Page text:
Tuesday, March 21, 2006

from bangla-beat to afro-beat

Idris Rahman

“From Bangla-Beat to Afro Beat” was the title of a concert held at the Queen Elizabeth Hall in London’s South bank Centre last Monday week to celebrate the musical heritage of Bangladesh. The concert was presented by Asia House, and the programme contained a message from the Bangladesh High Commissioner to the UK, Sabihuddin Ahmed, saying he hoped it would achieve its aim of “placing Bangladeshi music on the roster of mainstream performances in the UK.”

Runi Khan, who had the initial idea for the concert, said in her message in the programme that Bangladeshis, who comprise a significant portion of Britain’s Asian population, “are still best known for their curry houses and their rich musical heritage has had little sustainable exposure.” She hoped the concert would start to redress this situation.

The evening got off to an inspiring start with a pre-concert jazz recital, in the Queen Elizabeth Hall foyer, by the gifted jazz pianist Zoe Rahman and her clarinettist brother Idris who are of mixed Bangladeshi-English parentage. They gave wonderfully expressive and engaging performances in which they were accompanied by the lively Brazilian percussionist Anselmo Netto.

Award-winning Zoe’s second album, “Melting Pot” was released recently. Soothsayers, the band Idris leads, released its album “Tangled Roots” a few months ago. As a prelude to the “Bangla-Beat” concert, the recital included some Bengali material based on four songs by the singer and composer Hemant Mukherjee.

The “Bangla-Beat” concert was designed to cover a wide range of music, from traditional folk music and the music of the new generation in Bangladesh to collaborations between Bangladeshi, Asian and world musicians.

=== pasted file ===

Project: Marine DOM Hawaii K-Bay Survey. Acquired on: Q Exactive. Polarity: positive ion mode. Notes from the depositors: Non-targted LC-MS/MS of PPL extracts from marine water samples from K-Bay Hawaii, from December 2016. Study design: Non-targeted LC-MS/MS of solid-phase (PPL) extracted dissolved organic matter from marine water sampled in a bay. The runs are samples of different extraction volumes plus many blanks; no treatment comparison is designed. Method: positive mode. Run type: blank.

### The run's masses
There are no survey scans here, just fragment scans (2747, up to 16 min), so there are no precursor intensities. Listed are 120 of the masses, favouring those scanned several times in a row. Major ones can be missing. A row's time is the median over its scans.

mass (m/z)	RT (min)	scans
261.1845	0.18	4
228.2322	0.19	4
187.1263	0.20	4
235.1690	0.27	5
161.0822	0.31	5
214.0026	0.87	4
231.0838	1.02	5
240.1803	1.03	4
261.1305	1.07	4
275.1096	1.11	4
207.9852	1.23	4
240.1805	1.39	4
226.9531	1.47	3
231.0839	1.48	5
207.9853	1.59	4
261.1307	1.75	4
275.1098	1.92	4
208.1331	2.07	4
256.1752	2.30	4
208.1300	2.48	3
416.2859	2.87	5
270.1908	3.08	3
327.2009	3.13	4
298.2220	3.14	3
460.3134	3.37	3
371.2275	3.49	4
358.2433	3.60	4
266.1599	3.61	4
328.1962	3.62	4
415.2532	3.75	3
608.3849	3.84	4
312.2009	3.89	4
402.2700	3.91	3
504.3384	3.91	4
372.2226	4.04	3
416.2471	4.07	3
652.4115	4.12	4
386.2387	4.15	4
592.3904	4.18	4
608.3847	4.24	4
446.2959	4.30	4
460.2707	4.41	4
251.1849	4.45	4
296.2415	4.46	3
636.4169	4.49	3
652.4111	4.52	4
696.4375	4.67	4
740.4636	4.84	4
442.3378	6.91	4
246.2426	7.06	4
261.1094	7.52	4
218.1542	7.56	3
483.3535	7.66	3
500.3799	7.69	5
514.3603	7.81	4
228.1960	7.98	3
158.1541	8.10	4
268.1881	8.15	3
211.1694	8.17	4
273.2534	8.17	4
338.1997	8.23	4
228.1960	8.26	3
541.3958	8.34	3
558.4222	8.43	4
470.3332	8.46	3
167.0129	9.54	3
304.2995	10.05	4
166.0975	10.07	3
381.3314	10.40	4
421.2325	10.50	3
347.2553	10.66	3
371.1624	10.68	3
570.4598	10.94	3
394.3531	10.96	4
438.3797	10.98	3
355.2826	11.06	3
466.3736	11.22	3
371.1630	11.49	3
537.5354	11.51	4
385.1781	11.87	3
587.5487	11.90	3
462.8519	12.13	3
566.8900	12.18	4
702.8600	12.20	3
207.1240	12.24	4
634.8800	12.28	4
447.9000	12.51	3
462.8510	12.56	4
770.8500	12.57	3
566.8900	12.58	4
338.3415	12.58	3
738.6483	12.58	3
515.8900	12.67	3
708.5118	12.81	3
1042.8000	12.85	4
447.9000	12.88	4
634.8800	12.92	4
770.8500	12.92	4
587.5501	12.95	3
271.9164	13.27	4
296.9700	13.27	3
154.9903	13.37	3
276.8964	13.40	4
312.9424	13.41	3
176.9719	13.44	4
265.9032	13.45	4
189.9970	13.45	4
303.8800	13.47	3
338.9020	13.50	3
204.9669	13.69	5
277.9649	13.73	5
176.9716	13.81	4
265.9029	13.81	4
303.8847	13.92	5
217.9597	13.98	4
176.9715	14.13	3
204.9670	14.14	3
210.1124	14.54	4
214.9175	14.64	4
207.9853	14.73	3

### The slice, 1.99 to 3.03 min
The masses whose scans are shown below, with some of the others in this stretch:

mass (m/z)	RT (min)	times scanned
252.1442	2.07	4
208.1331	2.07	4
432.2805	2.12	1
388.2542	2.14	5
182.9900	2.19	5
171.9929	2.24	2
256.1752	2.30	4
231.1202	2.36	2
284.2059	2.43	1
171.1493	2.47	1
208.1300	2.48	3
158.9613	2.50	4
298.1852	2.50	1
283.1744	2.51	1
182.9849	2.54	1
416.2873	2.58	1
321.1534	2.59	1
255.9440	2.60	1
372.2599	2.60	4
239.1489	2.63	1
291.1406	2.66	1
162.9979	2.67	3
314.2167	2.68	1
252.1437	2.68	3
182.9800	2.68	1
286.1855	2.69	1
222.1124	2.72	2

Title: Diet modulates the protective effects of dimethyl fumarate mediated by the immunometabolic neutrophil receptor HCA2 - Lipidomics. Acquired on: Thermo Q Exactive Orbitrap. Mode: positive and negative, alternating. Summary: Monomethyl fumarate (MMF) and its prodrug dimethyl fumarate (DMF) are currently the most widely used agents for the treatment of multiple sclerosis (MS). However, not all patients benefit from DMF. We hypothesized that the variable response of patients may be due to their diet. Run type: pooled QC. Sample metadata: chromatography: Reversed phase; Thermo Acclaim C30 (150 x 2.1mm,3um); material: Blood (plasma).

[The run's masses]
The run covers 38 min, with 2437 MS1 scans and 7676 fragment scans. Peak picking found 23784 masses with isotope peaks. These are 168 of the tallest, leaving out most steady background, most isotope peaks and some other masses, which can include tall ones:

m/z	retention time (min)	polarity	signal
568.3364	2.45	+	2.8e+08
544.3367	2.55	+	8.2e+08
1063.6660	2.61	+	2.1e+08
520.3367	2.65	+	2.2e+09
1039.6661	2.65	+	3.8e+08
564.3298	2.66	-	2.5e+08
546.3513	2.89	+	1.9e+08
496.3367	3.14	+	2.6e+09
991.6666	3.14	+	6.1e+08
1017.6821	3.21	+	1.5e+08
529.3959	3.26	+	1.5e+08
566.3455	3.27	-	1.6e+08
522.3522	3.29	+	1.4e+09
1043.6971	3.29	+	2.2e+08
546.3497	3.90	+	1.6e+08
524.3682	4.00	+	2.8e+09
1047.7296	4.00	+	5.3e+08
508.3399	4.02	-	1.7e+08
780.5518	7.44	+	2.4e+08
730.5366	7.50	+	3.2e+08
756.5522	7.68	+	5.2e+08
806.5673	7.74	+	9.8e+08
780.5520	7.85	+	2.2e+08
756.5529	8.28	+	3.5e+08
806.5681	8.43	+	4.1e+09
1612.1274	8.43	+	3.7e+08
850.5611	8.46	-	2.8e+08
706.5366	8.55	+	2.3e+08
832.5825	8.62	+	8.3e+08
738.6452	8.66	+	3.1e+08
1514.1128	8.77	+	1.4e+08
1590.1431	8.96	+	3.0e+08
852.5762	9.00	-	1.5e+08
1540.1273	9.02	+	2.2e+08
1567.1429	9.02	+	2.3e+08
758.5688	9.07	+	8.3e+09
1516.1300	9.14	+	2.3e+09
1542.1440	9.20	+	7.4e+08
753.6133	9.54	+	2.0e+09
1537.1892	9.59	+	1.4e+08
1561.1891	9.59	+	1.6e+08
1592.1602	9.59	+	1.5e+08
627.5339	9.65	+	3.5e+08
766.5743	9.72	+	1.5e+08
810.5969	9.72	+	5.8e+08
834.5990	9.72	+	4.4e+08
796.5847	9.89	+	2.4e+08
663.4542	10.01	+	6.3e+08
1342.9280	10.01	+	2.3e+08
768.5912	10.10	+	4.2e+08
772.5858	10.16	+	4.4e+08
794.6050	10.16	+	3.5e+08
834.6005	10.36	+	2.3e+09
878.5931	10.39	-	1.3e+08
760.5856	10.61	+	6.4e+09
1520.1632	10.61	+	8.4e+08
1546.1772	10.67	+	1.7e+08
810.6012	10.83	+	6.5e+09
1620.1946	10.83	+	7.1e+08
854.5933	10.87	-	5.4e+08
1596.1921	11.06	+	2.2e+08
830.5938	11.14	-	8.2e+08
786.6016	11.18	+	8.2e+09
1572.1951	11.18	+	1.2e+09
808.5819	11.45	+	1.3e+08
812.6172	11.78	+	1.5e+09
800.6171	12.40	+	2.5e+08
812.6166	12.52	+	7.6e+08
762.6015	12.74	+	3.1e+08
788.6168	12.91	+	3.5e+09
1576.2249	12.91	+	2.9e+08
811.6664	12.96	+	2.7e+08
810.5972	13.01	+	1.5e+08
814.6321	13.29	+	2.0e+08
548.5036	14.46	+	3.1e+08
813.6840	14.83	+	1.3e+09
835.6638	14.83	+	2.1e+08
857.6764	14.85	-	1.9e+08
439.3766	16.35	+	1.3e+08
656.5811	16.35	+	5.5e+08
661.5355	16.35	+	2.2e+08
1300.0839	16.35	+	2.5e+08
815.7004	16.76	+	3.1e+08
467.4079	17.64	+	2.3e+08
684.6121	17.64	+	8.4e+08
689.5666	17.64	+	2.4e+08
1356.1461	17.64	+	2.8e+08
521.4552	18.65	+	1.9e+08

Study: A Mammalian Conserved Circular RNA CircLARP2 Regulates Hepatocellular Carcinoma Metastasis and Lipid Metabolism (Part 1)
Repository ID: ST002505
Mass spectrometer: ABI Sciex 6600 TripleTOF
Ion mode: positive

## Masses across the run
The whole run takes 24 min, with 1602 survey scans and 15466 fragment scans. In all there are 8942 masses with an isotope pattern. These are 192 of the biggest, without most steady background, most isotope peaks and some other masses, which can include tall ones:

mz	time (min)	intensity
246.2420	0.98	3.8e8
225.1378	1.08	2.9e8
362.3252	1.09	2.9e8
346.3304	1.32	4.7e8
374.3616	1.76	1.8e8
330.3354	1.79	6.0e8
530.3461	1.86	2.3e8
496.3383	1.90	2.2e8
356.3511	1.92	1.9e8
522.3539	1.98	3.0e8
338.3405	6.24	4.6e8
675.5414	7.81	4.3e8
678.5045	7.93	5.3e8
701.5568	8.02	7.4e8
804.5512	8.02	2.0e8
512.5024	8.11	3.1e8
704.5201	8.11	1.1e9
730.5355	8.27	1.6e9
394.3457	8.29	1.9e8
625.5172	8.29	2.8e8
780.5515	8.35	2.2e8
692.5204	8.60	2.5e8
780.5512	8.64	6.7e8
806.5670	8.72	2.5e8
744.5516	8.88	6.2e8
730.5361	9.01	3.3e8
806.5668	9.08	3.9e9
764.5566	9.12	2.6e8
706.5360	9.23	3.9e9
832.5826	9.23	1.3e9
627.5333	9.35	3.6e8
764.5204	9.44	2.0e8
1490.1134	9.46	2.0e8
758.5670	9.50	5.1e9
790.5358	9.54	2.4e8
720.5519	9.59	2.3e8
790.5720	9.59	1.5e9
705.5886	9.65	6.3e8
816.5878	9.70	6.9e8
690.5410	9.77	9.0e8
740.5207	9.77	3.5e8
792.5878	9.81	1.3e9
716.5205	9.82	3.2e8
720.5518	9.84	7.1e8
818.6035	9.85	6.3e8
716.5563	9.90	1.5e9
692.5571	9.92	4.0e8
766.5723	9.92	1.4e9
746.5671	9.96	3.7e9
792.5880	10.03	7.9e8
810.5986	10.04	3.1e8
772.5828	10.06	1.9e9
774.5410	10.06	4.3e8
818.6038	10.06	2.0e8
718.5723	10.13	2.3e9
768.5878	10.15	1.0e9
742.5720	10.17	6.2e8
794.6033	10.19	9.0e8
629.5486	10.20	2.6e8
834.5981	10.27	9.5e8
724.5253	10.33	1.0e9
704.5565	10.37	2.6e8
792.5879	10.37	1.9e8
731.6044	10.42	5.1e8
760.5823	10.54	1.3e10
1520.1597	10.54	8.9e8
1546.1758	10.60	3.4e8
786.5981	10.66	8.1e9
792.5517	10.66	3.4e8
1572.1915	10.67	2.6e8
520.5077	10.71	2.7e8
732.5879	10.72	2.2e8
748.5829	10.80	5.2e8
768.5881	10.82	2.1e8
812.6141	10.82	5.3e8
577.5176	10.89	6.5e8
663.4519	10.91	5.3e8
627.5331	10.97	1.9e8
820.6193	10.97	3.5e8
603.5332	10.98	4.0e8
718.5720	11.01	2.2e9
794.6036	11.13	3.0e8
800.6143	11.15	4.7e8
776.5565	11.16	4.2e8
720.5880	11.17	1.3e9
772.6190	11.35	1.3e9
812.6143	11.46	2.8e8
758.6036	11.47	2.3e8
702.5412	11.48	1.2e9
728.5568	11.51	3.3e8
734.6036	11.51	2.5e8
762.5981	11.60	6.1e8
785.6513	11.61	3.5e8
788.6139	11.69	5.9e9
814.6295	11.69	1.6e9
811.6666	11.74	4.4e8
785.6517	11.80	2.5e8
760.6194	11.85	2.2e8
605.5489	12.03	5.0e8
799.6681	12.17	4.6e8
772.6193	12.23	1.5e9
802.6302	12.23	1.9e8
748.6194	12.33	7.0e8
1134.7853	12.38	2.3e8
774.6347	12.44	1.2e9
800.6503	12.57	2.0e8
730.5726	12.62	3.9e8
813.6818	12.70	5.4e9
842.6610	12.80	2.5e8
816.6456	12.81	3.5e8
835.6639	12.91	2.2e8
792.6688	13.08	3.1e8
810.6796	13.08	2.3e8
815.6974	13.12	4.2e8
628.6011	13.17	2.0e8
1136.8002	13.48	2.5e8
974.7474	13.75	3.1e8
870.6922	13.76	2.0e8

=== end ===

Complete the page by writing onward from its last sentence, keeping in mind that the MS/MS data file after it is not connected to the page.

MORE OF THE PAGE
The first half of the concert featured Baul culture, declared last November by UNESCO as a national treasure. The Bauls are a mystical group of wandering faqirs who perform devotional songs accompanied by traditional string and percussive instruments.

The Baul performers were Abdur Rob Fakir and Shahjahan Munshi. Also on stage were members of the Ektaar All Stars. The young singer-songwriter Shayan Choudhury, known as Arnob, who is also an instrumentalist, composer, painter and music video maker, sang an appealing selection of songs. His debut solo album “Chaina Bhabish” was released last year.

The Ektaar line up also included Ektaar’s managing director Faisal Siddiqi (Bogey), as bass player and vocalist. He is the guitarist and vocalist of Renaissance, one of Bangladesh’s most established bands. On lead guitar was Al Fahmi Kazi Bashar, known as Kaartik, who plays lead guitar for the group Bangla. On vocals and percussion was Sahana Bajpaie, whose first solo album of songs by Tagore is due out soon.

The second half of the concert was given over to Bangladesh-born Kishon Khan, who grew up in London, and his new world fusion assembly of musicians called Lokkhi Terra. Khan played the piano and Rhodes electric piano. His line-up included more than a dozen performers, among them special guest Fazal Qureshi (second son of the late Ustadh Allarakha) on tabla, Pandit Dinesh on Indian percussion, and the young Pakistani flautist Haider Rahman. Other instruments included trombone, trumpet, cello, bass, guitar, drums and congas. Lokkhi Terra included two singers from Bangladesh, Armeen Musa and Aneire Khan.

Susannah Tarbush
Saudi Gazette March 21 2006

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